On “Please Won’t Please,” the opening track from Helado Negro’s latest album, This Is How You Smile, the bilingual singer-songwriter croons, “Brown won’t go/Brown just glows.” It marks the beginning of an exploration — and celebration — of culture, ethnicity, and growing up the son of Ecuadorian parents.
Yet Roberto Carlos Lange, the man behind Helado Negro, says each and every song can be whatever the listener wants it to be. This Is How You Smile has been universally praised by nearly every major media outlet and reviewer. Lange has no clear explanation for its acclaim.
“I don’t. I really don’t," he says. "I honestly feel like that kind of thing is a crapshoot. There are things that are extremely successful that I don’t like. I never think that success is ever a testament to the quality of work. I think there is so much quality work out there. I’ve always tried my hardest to make whatever I want to make, and somehow it’s all just aligned with a lot of people.”
As for his own relationship with the LP, Lange says the quieter parts are his favorites.
“I think all the music that doesn’t have me singing on it — the instrumentals. I like to sit in public and just listen. Some people might call it a form of meditation. That’s what’s kind of breathed into the album.”
He calls those pieces “the most crucial moments” of This Is How You Smile — a truly pretty, sublimely warm record that gently balances lush production and heartfelt introspection. Lange might be too humble to praise his own voice, but on songs such as the dreamy ballad “Todo Lo Que Me Falta,” his sweetly sung words provide the perfect accompaniment to the twinkling melodies. Lange recently told Pitchfork that he wrote “12 versions” of the song and that it was “the hardest to finish.”
Like much of his work, This Is How You Smile contains songs in English and songs in Spanish, but there is no sonic divide. Lange is skilled at creating aural landscapes where the emotional, musical sentiment is never lost in translation.
“People ask me: ‘How do you decide on writing in English or Spanish?’ And it’s kind of the same as asking, How do you decide on being brown? I think it’s in the same realm as How do you decide what color to use in this painting?” Lange believes it’s something instinctive, a natural part of the creative process. “This song is feeling like this; I don’t sit down in a strategic, architectural way.”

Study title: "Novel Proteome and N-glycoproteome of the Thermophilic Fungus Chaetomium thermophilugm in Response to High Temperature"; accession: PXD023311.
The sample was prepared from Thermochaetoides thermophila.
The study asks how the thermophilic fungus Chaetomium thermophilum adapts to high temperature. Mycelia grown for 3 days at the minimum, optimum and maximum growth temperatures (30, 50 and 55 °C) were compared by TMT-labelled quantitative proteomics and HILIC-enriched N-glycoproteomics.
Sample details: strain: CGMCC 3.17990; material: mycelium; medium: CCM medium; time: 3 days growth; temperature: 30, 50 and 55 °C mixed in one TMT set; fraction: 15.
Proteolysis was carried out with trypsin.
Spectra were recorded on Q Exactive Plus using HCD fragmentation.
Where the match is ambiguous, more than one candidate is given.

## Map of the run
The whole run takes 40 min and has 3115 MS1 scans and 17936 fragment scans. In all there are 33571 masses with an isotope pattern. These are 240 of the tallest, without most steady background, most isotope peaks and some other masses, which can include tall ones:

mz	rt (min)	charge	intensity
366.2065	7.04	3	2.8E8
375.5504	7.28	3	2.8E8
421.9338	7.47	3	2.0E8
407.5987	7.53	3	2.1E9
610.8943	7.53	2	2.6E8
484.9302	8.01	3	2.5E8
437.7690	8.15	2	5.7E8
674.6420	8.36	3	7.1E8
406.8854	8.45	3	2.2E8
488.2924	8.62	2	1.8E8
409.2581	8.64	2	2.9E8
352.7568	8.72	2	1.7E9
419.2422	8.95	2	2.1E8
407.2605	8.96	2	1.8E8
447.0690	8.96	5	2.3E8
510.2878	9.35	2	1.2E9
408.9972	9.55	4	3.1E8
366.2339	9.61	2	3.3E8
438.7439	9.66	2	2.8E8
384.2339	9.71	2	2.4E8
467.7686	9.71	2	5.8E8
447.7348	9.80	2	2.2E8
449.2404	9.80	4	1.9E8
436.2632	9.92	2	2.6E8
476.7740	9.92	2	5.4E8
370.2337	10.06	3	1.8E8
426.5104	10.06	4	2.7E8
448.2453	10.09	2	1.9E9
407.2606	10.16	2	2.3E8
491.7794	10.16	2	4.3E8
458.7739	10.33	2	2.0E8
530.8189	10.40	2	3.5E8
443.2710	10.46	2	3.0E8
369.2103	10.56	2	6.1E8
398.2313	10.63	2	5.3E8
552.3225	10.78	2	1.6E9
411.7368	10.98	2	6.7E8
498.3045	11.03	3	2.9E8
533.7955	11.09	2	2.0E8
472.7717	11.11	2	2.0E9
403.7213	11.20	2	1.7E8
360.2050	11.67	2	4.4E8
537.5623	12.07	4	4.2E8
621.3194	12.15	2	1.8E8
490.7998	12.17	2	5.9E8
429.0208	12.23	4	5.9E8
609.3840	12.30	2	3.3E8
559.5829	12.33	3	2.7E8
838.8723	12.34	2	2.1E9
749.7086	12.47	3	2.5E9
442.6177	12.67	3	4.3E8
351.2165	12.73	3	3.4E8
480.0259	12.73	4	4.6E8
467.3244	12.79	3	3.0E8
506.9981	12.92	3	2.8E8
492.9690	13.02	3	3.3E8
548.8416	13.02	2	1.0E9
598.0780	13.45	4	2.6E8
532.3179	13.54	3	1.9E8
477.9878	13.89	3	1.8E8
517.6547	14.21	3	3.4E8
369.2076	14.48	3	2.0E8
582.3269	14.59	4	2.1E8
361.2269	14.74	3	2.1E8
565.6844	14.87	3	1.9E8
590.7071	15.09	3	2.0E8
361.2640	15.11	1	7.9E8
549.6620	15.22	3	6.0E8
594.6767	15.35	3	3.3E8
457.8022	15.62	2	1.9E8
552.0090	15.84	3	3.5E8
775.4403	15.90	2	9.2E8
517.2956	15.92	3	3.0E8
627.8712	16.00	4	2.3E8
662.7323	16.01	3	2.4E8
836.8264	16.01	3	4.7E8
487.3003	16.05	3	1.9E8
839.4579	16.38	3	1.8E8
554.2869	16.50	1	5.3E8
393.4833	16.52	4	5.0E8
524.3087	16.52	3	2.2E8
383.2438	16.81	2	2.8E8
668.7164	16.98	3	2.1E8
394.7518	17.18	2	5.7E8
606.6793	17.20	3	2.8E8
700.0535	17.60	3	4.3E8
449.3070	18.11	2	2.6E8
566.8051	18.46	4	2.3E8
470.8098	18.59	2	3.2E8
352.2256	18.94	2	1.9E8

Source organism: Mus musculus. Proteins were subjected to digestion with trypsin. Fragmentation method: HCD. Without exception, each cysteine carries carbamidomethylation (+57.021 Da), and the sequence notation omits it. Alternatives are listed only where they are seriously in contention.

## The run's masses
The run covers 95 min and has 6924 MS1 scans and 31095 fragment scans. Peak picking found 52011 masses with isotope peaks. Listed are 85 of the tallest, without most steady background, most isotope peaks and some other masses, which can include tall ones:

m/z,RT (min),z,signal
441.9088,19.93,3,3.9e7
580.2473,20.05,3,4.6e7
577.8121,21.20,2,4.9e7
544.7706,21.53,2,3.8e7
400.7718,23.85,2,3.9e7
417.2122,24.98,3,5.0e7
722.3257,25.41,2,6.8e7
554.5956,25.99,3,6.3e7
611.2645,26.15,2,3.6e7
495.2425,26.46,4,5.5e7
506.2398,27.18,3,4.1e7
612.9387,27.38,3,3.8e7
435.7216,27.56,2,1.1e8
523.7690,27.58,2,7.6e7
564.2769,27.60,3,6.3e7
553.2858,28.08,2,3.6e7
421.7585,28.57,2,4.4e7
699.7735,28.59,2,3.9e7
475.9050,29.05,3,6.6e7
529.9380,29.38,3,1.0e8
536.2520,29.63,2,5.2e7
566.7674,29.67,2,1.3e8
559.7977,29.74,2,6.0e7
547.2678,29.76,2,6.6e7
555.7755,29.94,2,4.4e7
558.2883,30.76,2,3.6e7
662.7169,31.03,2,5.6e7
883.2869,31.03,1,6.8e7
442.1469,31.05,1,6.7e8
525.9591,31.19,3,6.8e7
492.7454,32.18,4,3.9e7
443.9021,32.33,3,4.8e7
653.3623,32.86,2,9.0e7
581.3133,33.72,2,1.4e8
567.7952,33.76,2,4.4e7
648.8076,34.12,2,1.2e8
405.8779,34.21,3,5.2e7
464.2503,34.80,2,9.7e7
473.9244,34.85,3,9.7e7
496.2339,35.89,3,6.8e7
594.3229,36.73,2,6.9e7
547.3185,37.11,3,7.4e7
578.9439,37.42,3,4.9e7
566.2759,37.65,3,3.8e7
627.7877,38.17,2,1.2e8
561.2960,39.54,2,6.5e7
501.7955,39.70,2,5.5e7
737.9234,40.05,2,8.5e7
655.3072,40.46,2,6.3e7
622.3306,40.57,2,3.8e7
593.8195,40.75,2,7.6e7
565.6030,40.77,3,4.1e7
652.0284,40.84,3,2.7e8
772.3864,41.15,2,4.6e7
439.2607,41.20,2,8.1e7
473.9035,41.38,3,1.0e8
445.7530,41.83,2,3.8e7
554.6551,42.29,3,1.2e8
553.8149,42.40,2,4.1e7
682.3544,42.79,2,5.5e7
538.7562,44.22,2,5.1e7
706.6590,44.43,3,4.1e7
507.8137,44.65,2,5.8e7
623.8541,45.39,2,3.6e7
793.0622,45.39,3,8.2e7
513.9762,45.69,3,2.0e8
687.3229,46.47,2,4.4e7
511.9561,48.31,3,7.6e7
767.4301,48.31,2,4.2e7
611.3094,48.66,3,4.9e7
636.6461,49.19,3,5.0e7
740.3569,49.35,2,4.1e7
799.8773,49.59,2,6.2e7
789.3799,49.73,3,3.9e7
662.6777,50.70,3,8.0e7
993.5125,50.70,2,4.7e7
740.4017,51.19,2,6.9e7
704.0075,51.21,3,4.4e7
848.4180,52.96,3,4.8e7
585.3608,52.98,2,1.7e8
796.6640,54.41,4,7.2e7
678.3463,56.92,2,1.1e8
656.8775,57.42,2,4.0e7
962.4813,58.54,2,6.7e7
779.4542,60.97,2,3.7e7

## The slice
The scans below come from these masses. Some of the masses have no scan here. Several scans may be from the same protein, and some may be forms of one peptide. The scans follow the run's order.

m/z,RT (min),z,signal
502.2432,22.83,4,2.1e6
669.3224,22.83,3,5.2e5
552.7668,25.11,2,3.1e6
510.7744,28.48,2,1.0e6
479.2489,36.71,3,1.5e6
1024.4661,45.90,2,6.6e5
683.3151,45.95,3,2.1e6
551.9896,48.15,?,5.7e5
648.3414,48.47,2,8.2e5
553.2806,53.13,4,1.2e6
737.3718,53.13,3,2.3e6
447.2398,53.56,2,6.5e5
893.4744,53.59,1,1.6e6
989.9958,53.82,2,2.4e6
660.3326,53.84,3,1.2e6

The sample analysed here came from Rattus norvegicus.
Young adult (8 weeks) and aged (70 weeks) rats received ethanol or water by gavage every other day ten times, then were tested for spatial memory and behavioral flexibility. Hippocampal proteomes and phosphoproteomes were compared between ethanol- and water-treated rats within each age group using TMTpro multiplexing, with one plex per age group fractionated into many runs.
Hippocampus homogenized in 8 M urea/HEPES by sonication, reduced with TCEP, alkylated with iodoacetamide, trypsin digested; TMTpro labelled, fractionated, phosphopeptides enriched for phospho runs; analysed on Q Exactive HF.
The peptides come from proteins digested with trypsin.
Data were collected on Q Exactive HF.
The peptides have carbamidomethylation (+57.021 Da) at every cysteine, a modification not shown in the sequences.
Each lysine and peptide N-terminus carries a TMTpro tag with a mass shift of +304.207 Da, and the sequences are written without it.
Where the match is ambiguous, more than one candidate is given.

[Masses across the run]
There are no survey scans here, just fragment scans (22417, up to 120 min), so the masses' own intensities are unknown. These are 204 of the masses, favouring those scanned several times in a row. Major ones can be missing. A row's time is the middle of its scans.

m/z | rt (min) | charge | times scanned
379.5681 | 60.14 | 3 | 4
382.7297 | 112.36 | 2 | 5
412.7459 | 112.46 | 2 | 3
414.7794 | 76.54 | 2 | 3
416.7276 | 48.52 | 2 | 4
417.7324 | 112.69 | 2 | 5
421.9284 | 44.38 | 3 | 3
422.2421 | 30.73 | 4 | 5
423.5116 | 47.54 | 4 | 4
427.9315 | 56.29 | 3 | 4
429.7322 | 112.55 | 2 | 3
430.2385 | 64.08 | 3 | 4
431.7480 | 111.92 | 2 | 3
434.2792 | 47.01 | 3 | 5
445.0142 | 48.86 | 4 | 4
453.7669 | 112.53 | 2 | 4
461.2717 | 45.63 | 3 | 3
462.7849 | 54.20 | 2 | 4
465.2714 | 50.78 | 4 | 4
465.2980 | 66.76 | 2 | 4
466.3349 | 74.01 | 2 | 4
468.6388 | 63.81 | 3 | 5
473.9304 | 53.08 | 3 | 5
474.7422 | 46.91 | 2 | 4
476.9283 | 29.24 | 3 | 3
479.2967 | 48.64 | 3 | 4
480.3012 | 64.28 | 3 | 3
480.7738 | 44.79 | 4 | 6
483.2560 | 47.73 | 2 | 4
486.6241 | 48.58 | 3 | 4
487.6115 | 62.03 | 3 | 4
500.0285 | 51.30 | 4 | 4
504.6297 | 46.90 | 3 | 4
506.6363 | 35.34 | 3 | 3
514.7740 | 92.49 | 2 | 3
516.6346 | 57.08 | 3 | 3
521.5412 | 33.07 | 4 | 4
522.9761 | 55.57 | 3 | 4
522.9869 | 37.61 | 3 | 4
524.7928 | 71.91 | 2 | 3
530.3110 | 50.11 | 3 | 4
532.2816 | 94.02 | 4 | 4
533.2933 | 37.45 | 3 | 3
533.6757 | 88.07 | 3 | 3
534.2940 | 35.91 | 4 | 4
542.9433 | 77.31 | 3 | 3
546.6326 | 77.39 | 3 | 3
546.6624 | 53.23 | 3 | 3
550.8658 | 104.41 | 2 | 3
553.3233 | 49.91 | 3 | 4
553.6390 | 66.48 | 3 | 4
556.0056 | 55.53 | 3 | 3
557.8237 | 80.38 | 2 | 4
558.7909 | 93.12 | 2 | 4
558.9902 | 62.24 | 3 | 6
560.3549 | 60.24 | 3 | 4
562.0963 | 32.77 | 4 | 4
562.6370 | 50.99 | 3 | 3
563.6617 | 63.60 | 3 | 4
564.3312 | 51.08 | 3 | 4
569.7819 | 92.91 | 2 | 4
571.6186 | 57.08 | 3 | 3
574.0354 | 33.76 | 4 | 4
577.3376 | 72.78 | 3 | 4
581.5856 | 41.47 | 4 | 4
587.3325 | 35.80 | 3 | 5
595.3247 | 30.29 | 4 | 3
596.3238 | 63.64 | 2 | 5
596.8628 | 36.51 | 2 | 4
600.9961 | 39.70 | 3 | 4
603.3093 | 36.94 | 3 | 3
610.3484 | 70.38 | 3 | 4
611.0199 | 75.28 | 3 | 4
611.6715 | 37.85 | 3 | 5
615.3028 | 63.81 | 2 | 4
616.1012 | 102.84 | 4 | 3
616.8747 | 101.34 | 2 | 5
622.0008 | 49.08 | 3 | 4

One aspect of the album he did plan out was its thematic structure. A major inspiration for this record was Jamaica Kincaid's short story “Girl.” Lange lifted the title of the album from a line in the story about an immigrant mother listing all the ways to be a woman to her young daughter. It’s a familiar story to many in South Florida — a place Lange says "feels like home."
“It’s nice to come back to South Florida in general, and Miami specifically, because it isn’t like any other city in the United States. It’s an amalgamation; the Latin American cultures and the Caribbean cultures — that feels like home... There’s a sense of comfort, a deeply rooted comfort.”
Miami is also perhaps one of the few places where immigrants feel relatively more comfortable and safer in America right now. Asked about his thoughts on the challenges and fears so many brown-skinned people face daily, Lange says, “I don’t necessarily have any specific message. I think the best thing I’ve come to understand now is to find people in your community that can be a resource of knowledge. There’s a higher vigilance on this kind of misinformation of ‘immigrants are taking jobs’ or whatever.
“I never experienced that, but I have met a lot of people who have. I have experienced it now through people who come to my shows, through talking to people after shows, and that’s been the hardest part. I don’t have the tools to facilitate that conversation. More than anything, I think people are appreciating the presence and the time and the moment. And if I can help, I will.”
Still, as a Latin American artist succeeding in the overtly Caucasian world of indie rock, Lange understands his unique position.
“I think that’s something I took for granted, in some respects, in Miami and South Florida, where everyone is pretty much from Latin America. Most of the people that I hung out with that were in art or music were from somewhere else, or their family was. And all the white people I grew up with spoke Spanish."
Like plenty of Latinx kids around Miami who were christened with a nickname based on a superficial feature, Lange was no different. He wrestles with the impact of that and any greater meaning people can take from such experiences.
“I think the thing here is turning certain things on their head. For me, the name 'Helado Negro' — 'Black Ice Cream' — I found it to be a term of endearment like flaca or gordo or cabezón. It is crazy how they’re acts of trying to toughen you up. Maybe it works. Maybe it doesn’t. Maybe it’s horrible.”
Immigration, discrimination, the use of language, and, indeed, many of the difficulties that the Spanish-speaking people of America face — from within and from outsiders — are all topics Lange believes are part of one larger discussion.
“We’re at this moment where we are sending and sharing information on everything: the things we hate, the things we like, the things we don’t wanna do or say. And no one wants to have the conversation; they want everyone else to have the conversation, like just a headline," he says. "And no one wants to come to their own conclusion based on what they’ve read or understood. I think something like this is nuanced... That’s where I’m at with a lot of this. It’s fun. It’s art. And it’s about what you want it to be.”
Helado Negro. 9 p.m. Thursday, October 3, at the Ground, 34 NE 11th St., Miami. Tickets cost $10 to $25 via thegroundmiami.com.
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